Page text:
Taking a Lesson from the Lives of Elephants
I think that people are subtly trying to let me know that they’ve had enough of my elephant talk. A few weeks ago my cousin, not so subtly, told me that he was getting tired of seeing so much elephant stuff coming from my Facebook. Just a few days ago I was trying to get my brother to watch the saddest but very educational video about elephant training in circuses, to which he refused and asked why. Well, to raise his awareness, of course. “Look who I live with. I think I have enough elephant awareness,” was his reply. Nevertheless, I don’t think there’s such a thing as too much elephant, any which way you mean it.
Nestled in the Mae Taeng Valley lives a community working towards the freedom of all working elephants in Thailand. Elephant Nature Park is home to elephants that have been rescued from logging, trekking, street begging, etc. After spending time there as a volunteer two summers ago and visiting again last summer, I learned a lot of things and developed a new passion in life. I fell in love with these gentle giants and experienced a week of my life that I would like to repeat over and over again. During my time there I realized that humans really can learn a few things from elephants.
Be Healthy – Elephants are naturally healthy animals. They drink about 210 litres of water each day! I’m pretty sure we can get in our 8 glasses if they can get in 210 litres. Volunteering at ENP also involved preparing baskets of fruit and veggies for each of the elephants on a daily basis, multiple times a day! As herbivores, elephants eat a huge amount of fruit and vegetables each day. Having a good diet of proper nutrition and lots of water can help to increase your energy, help you stay focused, hydrate your skin, and keep your face from looking dull and dry.
Sun Safety! – I spent a week of my life eating breakfast beside elephants and splashing about in the river as they bathed. They would gracefully walk out of the river, their elephant bodies gleaming and clean from the water. That nice, clean look would last only a moment. It wasn’t long before they would walk over to the big mud pit and roll about, spraying mud up and being sure to really get their backs covered. Elephants use mud and dirt as a protection against the harsh heat of the sun, protecting their skin and keeping them cool. The sun can cause a lot of damage to our skin, increasing wrinkles, sun spots, damaging the elasticity as we age, and can lead to cancer. So don’t forget your SPF and sunhat! I could probably take a few tips here, actually.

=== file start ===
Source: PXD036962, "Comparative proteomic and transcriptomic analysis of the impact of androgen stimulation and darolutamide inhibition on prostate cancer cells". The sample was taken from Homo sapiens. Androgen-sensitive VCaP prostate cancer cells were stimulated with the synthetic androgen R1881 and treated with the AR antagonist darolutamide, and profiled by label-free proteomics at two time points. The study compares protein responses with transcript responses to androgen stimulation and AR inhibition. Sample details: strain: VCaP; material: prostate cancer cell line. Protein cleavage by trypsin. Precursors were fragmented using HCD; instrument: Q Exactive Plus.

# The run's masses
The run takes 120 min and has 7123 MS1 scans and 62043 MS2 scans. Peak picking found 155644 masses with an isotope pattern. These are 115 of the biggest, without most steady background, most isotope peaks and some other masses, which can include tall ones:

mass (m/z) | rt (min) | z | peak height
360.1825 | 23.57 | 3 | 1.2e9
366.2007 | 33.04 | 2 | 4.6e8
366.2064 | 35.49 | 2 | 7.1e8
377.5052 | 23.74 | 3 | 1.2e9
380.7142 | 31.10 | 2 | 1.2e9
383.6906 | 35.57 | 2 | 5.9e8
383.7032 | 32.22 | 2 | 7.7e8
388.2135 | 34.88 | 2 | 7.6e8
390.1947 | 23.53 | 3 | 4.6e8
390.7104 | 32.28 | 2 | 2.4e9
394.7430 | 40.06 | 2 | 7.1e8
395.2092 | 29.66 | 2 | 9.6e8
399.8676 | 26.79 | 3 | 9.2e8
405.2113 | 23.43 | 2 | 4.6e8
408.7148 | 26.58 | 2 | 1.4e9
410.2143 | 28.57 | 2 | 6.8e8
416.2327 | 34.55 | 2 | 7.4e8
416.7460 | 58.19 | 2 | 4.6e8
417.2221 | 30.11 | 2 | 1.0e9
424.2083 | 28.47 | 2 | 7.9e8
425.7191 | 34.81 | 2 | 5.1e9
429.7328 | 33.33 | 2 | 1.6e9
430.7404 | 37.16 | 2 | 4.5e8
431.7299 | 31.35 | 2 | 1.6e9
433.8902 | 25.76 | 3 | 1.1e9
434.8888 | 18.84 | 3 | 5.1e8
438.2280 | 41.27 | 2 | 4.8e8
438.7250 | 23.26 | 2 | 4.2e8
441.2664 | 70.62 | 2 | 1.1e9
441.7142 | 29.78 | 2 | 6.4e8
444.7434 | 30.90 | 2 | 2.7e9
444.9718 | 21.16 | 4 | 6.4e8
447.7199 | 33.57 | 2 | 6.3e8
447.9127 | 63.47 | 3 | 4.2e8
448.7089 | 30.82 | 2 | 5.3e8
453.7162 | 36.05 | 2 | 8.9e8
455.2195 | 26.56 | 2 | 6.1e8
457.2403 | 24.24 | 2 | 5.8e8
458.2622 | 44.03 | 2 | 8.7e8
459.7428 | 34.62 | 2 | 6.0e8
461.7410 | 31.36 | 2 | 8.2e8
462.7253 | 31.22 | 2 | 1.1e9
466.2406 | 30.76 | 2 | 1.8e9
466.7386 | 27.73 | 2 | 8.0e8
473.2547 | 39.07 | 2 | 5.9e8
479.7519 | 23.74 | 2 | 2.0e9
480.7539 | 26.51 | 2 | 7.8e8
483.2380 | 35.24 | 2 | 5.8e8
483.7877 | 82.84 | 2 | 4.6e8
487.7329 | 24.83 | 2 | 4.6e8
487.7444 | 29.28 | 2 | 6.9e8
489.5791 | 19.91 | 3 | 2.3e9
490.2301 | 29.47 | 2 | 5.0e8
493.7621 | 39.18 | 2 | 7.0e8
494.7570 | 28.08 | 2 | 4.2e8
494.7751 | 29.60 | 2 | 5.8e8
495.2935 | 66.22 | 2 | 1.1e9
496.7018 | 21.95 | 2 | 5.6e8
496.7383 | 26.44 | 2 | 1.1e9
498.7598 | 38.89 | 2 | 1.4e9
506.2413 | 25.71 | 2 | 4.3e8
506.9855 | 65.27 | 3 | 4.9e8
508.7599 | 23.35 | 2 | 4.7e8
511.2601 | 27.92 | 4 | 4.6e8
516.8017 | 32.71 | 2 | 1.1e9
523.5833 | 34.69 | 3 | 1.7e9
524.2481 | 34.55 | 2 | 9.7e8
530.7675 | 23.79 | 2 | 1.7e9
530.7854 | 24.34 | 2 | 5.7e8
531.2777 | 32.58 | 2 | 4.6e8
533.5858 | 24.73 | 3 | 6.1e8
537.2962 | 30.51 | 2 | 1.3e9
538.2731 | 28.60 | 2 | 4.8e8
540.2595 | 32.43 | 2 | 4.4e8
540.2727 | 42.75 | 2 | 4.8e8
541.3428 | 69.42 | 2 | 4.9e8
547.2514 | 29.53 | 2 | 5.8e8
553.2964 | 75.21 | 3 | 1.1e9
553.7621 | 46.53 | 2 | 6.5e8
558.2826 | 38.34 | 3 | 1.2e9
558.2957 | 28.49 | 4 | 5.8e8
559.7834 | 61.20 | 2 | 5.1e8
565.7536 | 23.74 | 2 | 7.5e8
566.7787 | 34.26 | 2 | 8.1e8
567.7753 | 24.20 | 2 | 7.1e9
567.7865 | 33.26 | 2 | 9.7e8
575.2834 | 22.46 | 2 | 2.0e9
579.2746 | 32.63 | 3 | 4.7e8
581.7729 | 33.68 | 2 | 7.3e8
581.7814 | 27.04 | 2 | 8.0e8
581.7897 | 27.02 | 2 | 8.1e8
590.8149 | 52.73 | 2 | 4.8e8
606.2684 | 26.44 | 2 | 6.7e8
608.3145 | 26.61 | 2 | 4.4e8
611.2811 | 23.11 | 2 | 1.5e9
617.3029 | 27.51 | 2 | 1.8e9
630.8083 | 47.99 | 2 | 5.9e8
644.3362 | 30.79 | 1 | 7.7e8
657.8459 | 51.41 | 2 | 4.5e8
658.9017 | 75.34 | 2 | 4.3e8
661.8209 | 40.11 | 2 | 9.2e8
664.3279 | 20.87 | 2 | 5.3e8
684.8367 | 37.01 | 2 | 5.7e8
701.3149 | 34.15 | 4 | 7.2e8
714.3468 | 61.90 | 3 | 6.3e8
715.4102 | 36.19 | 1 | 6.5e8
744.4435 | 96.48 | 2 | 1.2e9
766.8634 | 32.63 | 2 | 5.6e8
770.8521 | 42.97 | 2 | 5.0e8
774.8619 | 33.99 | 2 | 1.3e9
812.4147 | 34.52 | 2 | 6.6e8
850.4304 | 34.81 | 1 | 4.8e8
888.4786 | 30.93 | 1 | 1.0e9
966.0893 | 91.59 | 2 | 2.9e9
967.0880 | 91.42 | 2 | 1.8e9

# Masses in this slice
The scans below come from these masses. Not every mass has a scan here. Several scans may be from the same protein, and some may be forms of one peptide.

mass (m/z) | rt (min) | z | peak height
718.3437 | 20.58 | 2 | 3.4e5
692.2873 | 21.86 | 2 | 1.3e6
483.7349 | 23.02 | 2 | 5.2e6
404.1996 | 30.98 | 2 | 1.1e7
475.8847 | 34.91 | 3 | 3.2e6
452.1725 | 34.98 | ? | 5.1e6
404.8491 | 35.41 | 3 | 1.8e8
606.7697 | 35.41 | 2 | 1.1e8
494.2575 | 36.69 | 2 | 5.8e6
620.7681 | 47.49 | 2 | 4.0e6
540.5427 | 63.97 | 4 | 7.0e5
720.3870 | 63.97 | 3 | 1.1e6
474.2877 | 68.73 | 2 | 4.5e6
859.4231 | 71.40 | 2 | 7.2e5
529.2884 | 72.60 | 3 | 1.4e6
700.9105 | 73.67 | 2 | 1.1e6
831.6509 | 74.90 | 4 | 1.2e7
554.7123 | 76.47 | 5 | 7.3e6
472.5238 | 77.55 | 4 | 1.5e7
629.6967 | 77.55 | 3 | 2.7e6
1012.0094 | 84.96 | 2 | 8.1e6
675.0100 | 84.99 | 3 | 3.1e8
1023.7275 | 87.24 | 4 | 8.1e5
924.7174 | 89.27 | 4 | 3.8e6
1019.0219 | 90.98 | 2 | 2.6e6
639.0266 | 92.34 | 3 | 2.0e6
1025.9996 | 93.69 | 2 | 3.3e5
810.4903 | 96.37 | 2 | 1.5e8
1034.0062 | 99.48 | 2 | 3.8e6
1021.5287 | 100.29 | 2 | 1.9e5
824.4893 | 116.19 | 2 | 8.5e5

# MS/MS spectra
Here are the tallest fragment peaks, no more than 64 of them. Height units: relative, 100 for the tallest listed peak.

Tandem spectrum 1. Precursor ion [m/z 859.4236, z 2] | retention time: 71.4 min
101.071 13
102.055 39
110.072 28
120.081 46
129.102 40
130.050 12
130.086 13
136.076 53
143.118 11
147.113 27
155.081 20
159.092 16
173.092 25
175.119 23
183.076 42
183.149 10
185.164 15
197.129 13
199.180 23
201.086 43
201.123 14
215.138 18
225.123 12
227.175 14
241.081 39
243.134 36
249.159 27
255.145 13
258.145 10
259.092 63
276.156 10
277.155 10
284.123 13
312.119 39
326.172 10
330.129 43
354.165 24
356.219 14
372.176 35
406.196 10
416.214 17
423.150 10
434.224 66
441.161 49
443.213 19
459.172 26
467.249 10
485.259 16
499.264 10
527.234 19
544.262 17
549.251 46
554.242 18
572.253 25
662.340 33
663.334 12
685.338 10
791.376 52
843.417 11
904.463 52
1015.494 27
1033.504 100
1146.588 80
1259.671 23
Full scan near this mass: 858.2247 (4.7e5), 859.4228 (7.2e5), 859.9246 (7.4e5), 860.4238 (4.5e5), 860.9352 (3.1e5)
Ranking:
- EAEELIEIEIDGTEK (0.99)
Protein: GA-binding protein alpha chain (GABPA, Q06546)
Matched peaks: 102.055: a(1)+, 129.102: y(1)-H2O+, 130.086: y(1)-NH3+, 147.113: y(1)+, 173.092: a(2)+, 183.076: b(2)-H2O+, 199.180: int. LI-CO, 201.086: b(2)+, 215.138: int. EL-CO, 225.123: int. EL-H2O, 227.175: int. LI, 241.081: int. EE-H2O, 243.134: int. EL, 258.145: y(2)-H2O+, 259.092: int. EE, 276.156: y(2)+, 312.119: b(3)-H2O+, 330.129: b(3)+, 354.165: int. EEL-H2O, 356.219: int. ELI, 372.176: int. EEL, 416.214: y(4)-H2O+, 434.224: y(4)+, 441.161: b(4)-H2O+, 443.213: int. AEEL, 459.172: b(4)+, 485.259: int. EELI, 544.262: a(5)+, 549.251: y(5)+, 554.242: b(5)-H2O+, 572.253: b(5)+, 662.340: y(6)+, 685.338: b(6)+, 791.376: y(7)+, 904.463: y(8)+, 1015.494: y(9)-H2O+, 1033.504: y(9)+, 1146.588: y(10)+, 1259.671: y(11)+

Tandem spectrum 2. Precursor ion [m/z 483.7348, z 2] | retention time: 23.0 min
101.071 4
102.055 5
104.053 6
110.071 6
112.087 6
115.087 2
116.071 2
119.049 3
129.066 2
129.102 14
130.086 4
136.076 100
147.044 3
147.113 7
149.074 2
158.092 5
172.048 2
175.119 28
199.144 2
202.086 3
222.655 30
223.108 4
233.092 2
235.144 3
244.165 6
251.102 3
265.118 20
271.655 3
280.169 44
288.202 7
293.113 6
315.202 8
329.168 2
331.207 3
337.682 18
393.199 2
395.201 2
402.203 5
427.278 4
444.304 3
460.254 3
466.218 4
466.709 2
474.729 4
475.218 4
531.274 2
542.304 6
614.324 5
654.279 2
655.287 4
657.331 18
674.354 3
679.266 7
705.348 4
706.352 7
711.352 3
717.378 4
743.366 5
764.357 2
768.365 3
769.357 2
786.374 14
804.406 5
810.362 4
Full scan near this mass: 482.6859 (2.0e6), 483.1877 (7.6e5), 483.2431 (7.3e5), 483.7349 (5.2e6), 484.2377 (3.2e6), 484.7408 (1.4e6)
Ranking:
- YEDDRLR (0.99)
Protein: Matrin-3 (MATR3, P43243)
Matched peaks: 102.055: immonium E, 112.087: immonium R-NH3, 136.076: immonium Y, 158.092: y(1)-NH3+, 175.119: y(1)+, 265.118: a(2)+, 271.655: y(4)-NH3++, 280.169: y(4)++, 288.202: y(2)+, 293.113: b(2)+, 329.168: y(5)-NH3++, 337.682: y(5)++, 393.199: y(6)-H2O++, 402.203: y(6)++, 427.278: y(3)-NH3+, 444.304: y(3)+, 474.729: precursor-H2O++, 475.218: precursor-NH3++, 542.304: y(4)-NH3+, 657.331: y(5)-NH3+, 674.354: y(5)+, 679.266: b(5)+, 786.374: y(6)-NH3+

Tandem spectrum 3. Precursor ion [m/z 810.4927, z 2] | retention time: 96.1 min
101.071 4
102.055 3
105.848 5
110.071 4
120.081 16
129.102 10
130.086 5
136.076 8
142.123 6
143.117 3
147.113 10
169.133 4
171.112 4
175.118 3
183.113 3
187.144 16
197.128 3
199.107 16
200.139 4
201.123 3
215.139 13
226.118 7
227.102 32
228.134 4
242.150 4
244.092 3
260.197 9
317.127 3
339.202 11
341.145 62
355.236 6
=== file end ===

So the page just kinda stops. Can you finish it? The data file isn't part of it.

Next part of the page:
Stay in Touch with your Family – Elephants have a strong connection to their family, particularly female elephants. Female elephants live with the herd that they are born into for their entire lives, a family made up entirely of females that are all related. Males stay until they are about twelve years old. Baby elephants and their mothers are in constant touch. Elephants understand that family is important. Family is pretty important to most people. However you define your family, don’t forget about them. It can be easy to push them aside because you think they will tolerate you and be there forever. Whether you live at home, far away, or travel constantly, give your folks a call or spend some actual time with them. They probably miss you.
Compassion – Elephants are compassionate creatures. They sincerely care about the ones they love and have been known to go to great lengths to console a loved one. They also show this compassion to those not in their herd. Recently, two captive elephants near ENP escaped and ran over to the family herd living at the park. This herd of elephants immediately began to console the new, distressed elephants and circled around them when their mahouts arrived to take them back. Elephants have also shown compassion to other animals and humans. There have been stories of elephants finding dead humans and covering them up with twigs, leaves, etc. just as they do their own. With the amount of bullying going on in today’s society, it is important to remember to be kind to people. Compassion can go a long way and turn someone’s bad day into a good one. Also, when you do something nice for someone, it kind of makes you feel good
Forgiveness – The majority of the elephants at ENP, apart from those who were lucky enough to be raised at the park, have lived a life of cruelty and the utmost torture at the hands of humans. They have been forced to mate, leaving legs broken. They have been blinded. They have been hit by trucks when begging on busy streets. They have been poked and prodded until blood appeared. They have been ripped apart from their babies and forced to trek through the jungle with tourists on their backs for hours a day. The amount of cruelty that they have endured is limitless.
Some of these elephants have even killed their past mahouts, but who could blame them? Elephants have roughly the same life span as the average human. And, like humans, they never forget the hurt they have experienced. However, it is clear that they forgive and do not hold it against the entire human population. Despite ENP welcoming hundreds of tourists a day to feed, watch, bathe and get up close and personal with these elephants, they don’t seem to mind. When they’ve had enough, they simply walk away thanks to the lack of chains. A lot of people find it difficult to forgive. Forgiveness doesn’t mean forgetting or thinking that another person’s actions were okay. It means moving on, making an effort to keep a relationship that has meant so much to you.